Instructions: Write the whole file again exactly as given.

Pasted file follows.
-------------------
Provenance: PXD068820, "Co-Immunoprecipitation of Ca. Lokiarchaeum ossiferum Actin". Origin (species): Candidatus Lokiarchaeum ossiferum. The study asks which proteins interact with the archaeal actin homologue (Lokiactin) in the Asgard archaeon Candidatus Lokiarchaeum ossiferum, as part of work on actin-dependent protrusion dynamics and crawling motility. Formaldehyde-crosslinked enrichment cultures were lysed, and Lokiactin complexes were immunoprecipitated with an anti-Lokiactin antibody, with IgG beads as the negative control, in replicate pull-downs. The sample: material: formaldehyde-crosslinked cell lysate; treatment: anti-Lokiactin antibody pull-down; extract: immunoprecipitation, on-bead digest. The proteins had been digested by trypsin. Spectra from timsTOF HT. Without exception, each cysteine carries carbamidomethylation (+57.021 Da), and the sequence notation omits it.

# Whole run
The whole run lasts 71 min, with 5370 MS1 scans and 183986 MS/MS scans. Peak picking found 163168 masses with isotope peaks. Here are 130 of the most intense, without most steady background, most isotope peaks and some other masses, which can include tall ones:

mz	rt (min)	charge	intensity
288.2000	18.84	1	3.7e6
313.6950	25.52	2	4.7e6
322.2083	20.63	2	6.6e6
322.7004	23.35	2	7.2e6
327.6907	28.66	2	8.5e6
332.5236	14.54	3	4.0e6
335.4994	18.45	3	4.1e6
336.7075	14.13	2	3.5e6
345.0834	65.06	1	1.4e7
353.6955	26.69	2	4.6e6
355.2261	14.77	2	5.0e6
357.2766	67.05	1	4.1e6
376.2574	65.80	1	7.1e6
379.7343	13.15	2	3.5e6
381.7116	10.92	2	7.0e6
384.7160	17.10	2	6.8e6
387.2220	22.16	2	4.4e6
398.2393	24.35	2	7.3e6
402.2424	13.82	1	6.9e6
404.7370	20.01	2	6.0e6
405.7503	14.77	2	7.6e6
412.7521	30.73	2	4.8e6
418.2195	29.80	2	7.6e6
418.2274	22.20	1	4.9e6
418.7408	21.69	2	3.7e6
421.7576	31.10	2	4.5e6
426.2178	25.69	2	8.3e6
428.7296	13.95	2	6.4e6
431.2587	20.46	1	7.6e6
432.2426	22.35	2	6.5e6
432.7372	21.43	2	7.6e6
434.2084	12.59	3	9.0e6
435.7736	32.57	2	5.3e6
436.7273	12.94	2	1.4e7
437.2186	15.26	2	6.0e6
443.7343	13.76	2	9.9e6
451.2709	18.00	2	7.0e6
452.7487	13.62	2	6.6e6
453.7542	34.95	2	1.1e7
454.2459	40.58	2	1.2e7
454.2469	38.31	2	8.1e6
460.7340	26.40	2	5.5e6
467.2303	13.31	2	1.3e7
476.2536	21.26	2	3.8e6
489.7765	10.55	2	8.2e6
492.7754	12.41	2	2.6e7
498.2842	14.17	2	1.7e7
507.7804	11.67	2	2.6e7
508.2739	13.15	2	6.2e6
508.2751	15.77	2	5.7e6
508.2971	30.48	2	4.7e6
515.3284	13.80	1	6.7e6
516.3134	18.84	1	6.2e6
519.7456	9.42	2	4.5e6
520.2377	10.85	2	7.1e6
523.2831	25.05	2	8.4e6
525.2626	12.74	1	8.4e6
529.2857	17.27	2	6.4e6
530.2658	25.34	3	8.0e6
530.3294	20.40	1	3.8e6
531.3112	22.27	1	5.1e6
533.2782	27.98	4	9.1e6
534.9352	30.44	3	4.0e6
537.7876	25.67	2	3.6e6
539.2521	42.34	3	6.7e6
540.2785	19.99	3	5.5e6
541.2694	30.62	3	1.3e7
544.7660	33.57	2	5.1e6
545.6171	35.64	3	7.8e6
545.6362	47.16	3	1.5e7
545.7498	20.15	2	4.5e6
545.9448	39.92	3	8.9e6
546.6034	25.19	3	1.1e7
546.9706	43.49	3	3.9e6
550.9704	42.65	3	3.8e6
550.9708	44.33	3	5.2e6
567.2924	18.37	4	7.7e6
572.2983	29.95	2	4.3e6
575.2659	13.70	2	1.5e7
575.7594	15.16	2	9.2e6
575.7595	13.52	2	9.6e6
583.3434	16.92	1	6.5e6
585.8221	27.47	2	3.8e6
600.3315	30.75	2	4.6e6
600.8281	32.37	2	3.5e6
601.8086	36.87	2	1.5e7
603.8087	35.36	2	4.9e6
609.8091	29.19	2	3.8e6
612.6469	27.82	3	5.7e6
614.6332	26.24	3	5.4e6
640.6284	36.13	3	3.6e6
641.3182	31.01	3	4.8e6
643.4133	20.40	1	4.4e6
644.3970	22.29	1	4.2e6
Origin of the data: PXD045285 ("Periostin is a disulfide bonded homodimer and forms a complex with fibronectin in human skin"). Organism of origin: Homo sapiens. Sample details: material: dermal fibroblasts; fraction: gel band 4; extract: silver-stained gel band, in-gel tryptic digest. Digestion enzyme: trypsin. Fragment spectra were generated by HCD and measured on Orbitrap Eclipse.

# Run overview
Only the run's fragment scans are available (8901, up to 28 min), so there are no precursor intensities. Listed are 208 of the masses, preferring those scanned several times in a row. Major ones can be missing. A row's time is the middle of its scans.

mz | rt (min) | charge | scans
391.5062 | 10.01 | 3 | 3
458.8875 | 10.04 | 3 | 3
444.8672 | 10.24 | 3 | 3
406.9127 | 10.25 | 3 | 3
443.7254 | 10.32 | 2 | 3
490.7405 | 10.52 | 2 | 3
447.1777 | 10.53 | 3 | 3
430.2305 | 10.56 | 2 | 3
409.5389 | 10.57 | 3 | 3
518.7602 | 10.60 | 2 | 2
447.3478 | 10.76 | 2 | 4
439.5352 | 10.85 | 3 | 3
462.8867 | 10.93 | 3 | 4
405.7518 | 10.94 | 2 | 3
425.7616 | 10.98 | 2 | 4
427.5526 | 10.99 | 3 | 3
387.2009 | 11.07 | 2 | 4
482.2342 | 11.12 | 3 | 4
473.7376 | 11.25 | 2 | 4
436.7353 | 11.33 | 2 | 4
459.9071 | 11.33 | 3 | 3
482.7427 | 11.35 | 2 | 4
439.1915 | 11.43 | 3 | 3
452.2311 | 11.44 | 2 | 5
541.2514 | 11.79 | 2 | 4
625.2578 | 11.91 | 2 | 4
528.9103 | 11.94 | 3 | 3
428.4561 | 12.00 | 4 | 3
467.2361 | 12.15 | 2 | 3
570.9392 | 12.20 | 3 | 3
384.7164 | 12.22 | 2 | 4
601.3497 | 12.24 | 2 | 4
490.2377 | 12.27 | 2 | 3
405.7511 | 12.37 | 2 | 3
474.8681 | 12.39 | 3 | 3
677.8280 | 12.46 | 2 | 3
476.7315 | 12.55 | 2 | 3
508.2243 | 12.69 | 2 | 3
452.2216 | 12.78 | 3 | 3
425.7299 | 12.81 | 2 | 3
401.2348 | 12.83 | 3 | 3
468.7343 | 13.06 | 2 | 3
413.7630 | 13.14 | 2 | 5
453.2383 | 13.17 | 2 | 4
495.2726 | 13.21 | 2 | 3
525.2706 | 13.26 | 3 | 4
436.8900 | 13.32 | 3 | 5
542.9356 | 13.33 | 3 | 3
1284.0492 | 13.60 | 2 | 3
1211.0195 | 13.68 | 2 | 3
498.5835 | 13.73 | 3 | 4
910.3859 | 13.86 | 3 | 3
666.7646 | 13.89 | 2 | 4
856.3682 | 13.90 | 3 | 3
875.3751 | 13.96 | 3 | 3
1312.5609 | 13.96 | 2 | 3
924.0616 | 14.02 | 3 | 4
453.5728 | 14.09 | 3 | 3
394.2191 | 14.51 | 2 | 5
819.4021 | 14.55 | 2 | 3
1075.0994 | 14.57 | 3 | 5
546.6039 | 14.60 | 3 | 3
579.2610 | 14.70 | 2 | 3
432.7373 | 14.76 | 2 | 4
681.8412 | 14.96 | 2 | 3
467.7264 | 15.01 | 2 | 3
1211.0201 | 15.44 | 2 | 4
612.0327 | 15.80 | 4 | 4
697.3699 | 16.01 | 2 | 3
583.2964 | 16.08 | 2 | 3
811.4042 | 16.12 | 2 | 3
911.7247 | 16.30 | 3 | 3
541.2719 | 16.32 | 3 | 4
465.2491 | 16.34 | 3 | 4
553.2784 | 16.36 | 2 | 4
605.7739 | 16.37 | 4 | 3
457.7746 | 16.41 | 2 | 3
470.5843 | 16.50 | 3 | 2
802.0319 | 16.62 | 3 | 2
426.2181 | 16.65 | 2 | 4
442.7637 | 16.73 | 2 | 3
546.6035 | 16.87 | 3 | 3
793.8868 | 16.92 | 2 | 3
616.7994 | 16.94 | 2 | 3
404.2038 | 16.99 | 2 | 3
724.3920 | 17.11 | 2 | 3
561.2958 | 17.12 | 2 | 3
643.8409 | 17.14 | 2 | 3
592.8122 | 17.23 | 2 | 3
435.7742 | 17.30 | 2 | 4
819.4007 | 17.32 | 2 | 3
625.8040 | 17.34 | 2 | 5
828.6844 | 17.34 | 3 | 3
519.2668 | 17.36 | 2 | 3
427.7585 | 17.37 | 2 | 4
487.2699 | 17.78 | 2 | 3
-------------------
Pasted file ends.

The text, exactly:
Provenance: PXD068820, "Co-Immunoprecipitation of Ca. Lokiarchaeum ossiferum Actin". Origin (species): Candidatus Lokiarchaeum ossiferum. The study asks which proteins interact with the archaeal actin homologue (Lokiactin) in the Asgard archaeon Candidatus Lokiarchaeum ossiferum, as part of work on actin-dependent protrusion dynamics and crawling motility. Formaldehyde-crosslinked enrichment cultures were lysed, and Lokiactin complexes were immunoprecipitated with an anti-Lokiactin antibody, with IgG beads as the negative control, in replicate pull-downs. The sample: material: formaldehyde-crosslinked cell lysate; treatment: anti-Lokiactin antibody pull-down; extract: immunoprecipitation, on-bead digest. The proteins had been digested by trypsin. Spectra from timsTOF HT. Without exception, each cysteine carries carbamidomethylation (+57.021 Da), and the sequence notation omits it.

# Whole run
The whole run lasts 71 min, with 5370 MS1 scans and 183986 MS/MS scans. Peak picking found 163168 masses with isotope peaks. Here are 130 of the most intense, without most steady background, most isotope peaks and some other masses, which can include tall ones:

mz	rt (min)	charge	intensity
288.2000	18.84	1	3.7e6
313.6950	25.52	2	4.7e6
322.2083	20.63	2	6.6e6
322.7004	23.35	2	7.2e6
327.6907	28.66	2	8.5e6
332.5236	14.54	3	4.0e6
335.4994	18.45	3	4.1e6
336.7075	14.13	2	3.5e6
345.0834	65.06	1	1.4e7
353.6955	26.69	2	4.6e6
355.2261	14.77	2	5.0e6
357.2766	67.05	1	4.1e6
376.2574	65.80	1	7.1e6
379.7343	13.15	2	3.5e6
381.7116	10.92	2	7.0e6
384.7160	17.10	2	6.8e6
387.2220	22.16	2	4.4e6
398.2393	24.35	2	7.3e6
402.2424	13.82	1	6.9e6
404.7370	20.01	2	6.0e6
405.7503	14.77	2	7.6e6
412.7521	30.73	2	4.8e6
418.2195	29.80	2	7.6e6
418.2274	22.20	1	4.9e6
418.7408	21.69	2	3.7e6
421.7576	31.10	2	4.5e6
426.2178	25.69	2	8.3e6
428.7296	13.95	2	6.4e6
431.2587	20.46	1	7.6e6
432.2426	22.35	2	6.5e6
432.7372	21.43	2	7.6e6
434.2084	12.59	3	9.0e6
435.7736	32.57	2	5.3e6
436.7273	12.94	2	1.4e7
437.2186	15.26	2	6.0e6
443.7343	13.76	2	9.9e6
451.2709	18.00	2	7.0e6
452.7487	13.62	2	6.6e6
453.7542	34.95	2	1.1e7
454.2459	40.58	2	1.2e7
454.2469	38.31	2	8.1e6
460.7340	26.40	2	5.5e6
467.2303	13.31	2	1.3e7
476.2536	21.26	2	3.8e6
489.7765	10.55	2	8.2e6
492.7754	12.41	2	2.6e7
498.2842	14.17	2	1.7e7
507.7804	11.67	2	2.6e7
508.2739	13.15	2	6.2e6
508.2751	15.77	2	5.7e6
508.2971	30.48	2	4.7e6
515.3284	13.80	1	6.7e6
516.3134	18.84	1	6.2e6
519.7456	9.42	2	4.5e6
520.2377	10.85	2	7.1e6
523.2831	25.05	2	8.4e6
525.2626	12.74	1	8.4e6
529.2857	17.27	2	6.4e6
530.2658	25.34	3	8.0e6
530.3294	20.40	1	3.8e6
531.3112	22.27	1	5.1e6
533.2782	27.98	4	9.1e6
534.9352	30.44	3	4.0e6
537.7876	25.67	2	3.6e6
539.2521	42.34	3	6.7e6
540.2785	19.99	3	5.5e6
541.2694	30.62	3	1.3e7
544.7660	33.57	2	5.1e6
545.6171	35.64	3	7.8e6
545.6362	47.16	3	1.5e7
545.7498	20.15	2	4.5e6
545.9448	39.92	3	8.9e6
546.6034	25.19	3	1.1e7
546.9706	43.49	3	3.9e6
550.9704	42.65	3	3.8e6
550.9708	44.33	3	5.2e6
567.2924	18.37	4	7.7e6
572.2983	29.95	2	4.3e6
575.2659	13.70	2	1.5e7
575.7594	15.16	2	9.2e6
575.7595	13.52	2	9.6e6
583.3434	16.92	1	6.5e6
585.8221	27.47	2	3.8e6
600.3315	30.75	2	4.6e6
600.8281	32.37	2	3.5e6
601.8086	36.87	2	1.5e7
603.8087	35.36	2	4.9e6
609.8091	29.19	2	3.8e6
612.6469	27.82	3	5.7e6
614.6332	26.24	3	5.4e6
640.6284	36.13	3	3.6e6
641.3182	31.01	3	4.8e6
643.4133	20.40	1	4.4e6
644.3970	22.29	1	4.2e6
Origin of the data: PXD045285 ("Periostin is a disulfide bonded homodimer and forms a complex with fibronectin in human skin"). Organism of origin: Homo sapiens. Sample details: material: dermal fibroblasts; fraction: gel band 4; extract: silver-stained gel band, in-gel tryptic digest. Digestion enzyme: trypsin. Fragment spectra were generated by HCD and measured on Orbitrap Eclipse.

# Run overview
Only the run's fragment scans are available (8901, up to 28 min), so there are no precursor intensities. Listed are 208 of the masses, preferring those scanned several times in a row. Major ones can be missing. A row's time is the middle of its scans.

mz | rt (min) | charge | scans
391.5062 | 10.01 | 3 | 3
458.8875 | 10.04 | 3 | 3
444.8672 | 10.24 | 3 | 3
406.9127 | 10.25 | 3 | 3
443.7254 | 10.32 | 2 | 3
490.7405 | 10.52 | 2 | 3
447.1777 | 10.53 | 3 | 3
430.2305 | 10.56 | 2 | 3
409.5389 | 10.57 | 3 | 3
518.7602 | 10.60 | 2 | 2
447.3478 | 10.76 | 2 | 4
439.5352 | 10.85 | 3 | 3
462.8867 | 10.93 | 3 | 4
405.7518 | 10.94 | 2 | 3
425.7616 | 10.98 | 2 | 4
427.5526 | 10.99 | 3 | 3
387.2009 | 11.07 | 2 | 4
482.2342 | 11.12 | 3 | 4
473.7376 | 11.25 | 2 | 4
436.7353 | 11.33 | 2 | 4
459.9071 | 11.33 | 3 | 3
482.7427 | 11.35 | 2 | 4
439.1915 | 11.43 | 3 | 3
452.2311 | 11.44 | 2 | 5
541.2514 | 11.79 | 2 | 4
625.2578 | 11.91 | 2 | 4
528.9103 | 11.94 | 3 | 3
428.4561 | 12.00 | 4 | 3
467.2361 | 12.15 | 2 | 3
570.9392 | 12.20 | 3 | 3
384.7164 | 12.22 | 2 | 4
601.3497 | 12.24 | 2 | 4
490.2377 | 12.27 | 2 | 3
405.7511 | 12.37 | 2 | 3
474.8681 | 12.39 | 3 | 3
677.8280 | 12.46 | 2 | 3
476.7315 | 12.55 | 2 | 3
508.2243 | 12.69 | 2 | 3
452.2216 | 12.78 | 3 | 3
425.7299 | 12.81 | 2 | 3
401.2348 | 12.83 | 3 | 3
468.7343 | 13.06 | 2 | 3
413.7630 | 13.14 | 2 | 5
453.2383 | 13.17 | 2 | 4
495.2726 | 13.21 | 2 | 3
525.2706 | 13.26 | 3 | 4
436.8900 | 13.32 | 3 | 5
542.9356 | 13.33 | 3 | 3
1284.0492 | 13.60 | 2 | 3
1211.0195 | 13.68 | 2 | 3
498.5835 | 13.73 | 3 | 4
910.3859 | 13.86 | 3 | 3
666.7646 | 13.89 | 2 | 4
856.3682 | 13.90 | 3 | 3
875.3751 | 13.96 | 3 | 3
1312.5609 | 13.96 | 2 | 3
924.0616 | 14.02 | 3 | 4
453.5728 | 14.09 | 3 | 3
394.2191 | 14.51 | 2 | 5
819.4021 | 14.55 | 2 | 3
1075.0994 | 14.57 | 3 | 5
546.6039 | 14.60 | 3 | 3
579.2610 | 14.70 | 2 | 3
432.7373 | 14.76 | 2 | 4
681.8412 | 14.96 | 2 | 3
467.7264 | 15.01 | 2 | 3
1211.0201 | 15.44 | 2 | 4
612.0327 | 15.80 | 4 | 4
697.3699 | 16.01 | 2 | 3
583.2964 | 16.08 | 2 | 3
811.4042 | 16.12 | 2 | 3
911.7247 | 16.30 | 3 | 3
541.2719 | 16.32 | 3 | 4
465.2491 | 16.34 | 3 | 4
553.2784 | 16.36 | 2 | 4
605.7739 | 16.37 | 4 | 3
457.7746 | 16.41 | 2 | 3
470.5843 | 16.50 | 3 | 2
802.0319 | 16.62 | 3 | 2
426.2181 | 16.65 | 2 | 4
442.7637 | 16.73 | 2 | 3
546.6035 | 16.87 | 3 | 3
793.8868 | 16.92 | 2 | 3
616.7994 | 16.94 | 2 | 3
404.2038 | 16.99 | 2 | 3
724.3920 | 17.11 | 2 | 3
561.2958 | 17.12 | 2 | 3
643.8409 | 17.14 | 2 | 3
592.8122 | 17.23 | 2 | 3
435.7742 | 17.30 | 2 | 4
819.4007 | 17.32 | 2 | 3
625.8040 | 17.34 | 2 | 5
828.6844 | 17.34 | 3 | 3
519.2668 | 17.36 | 2 | 3
427.7585 | 17.37 | 2 | 4
487.2699 | 17.78 | 2 | 3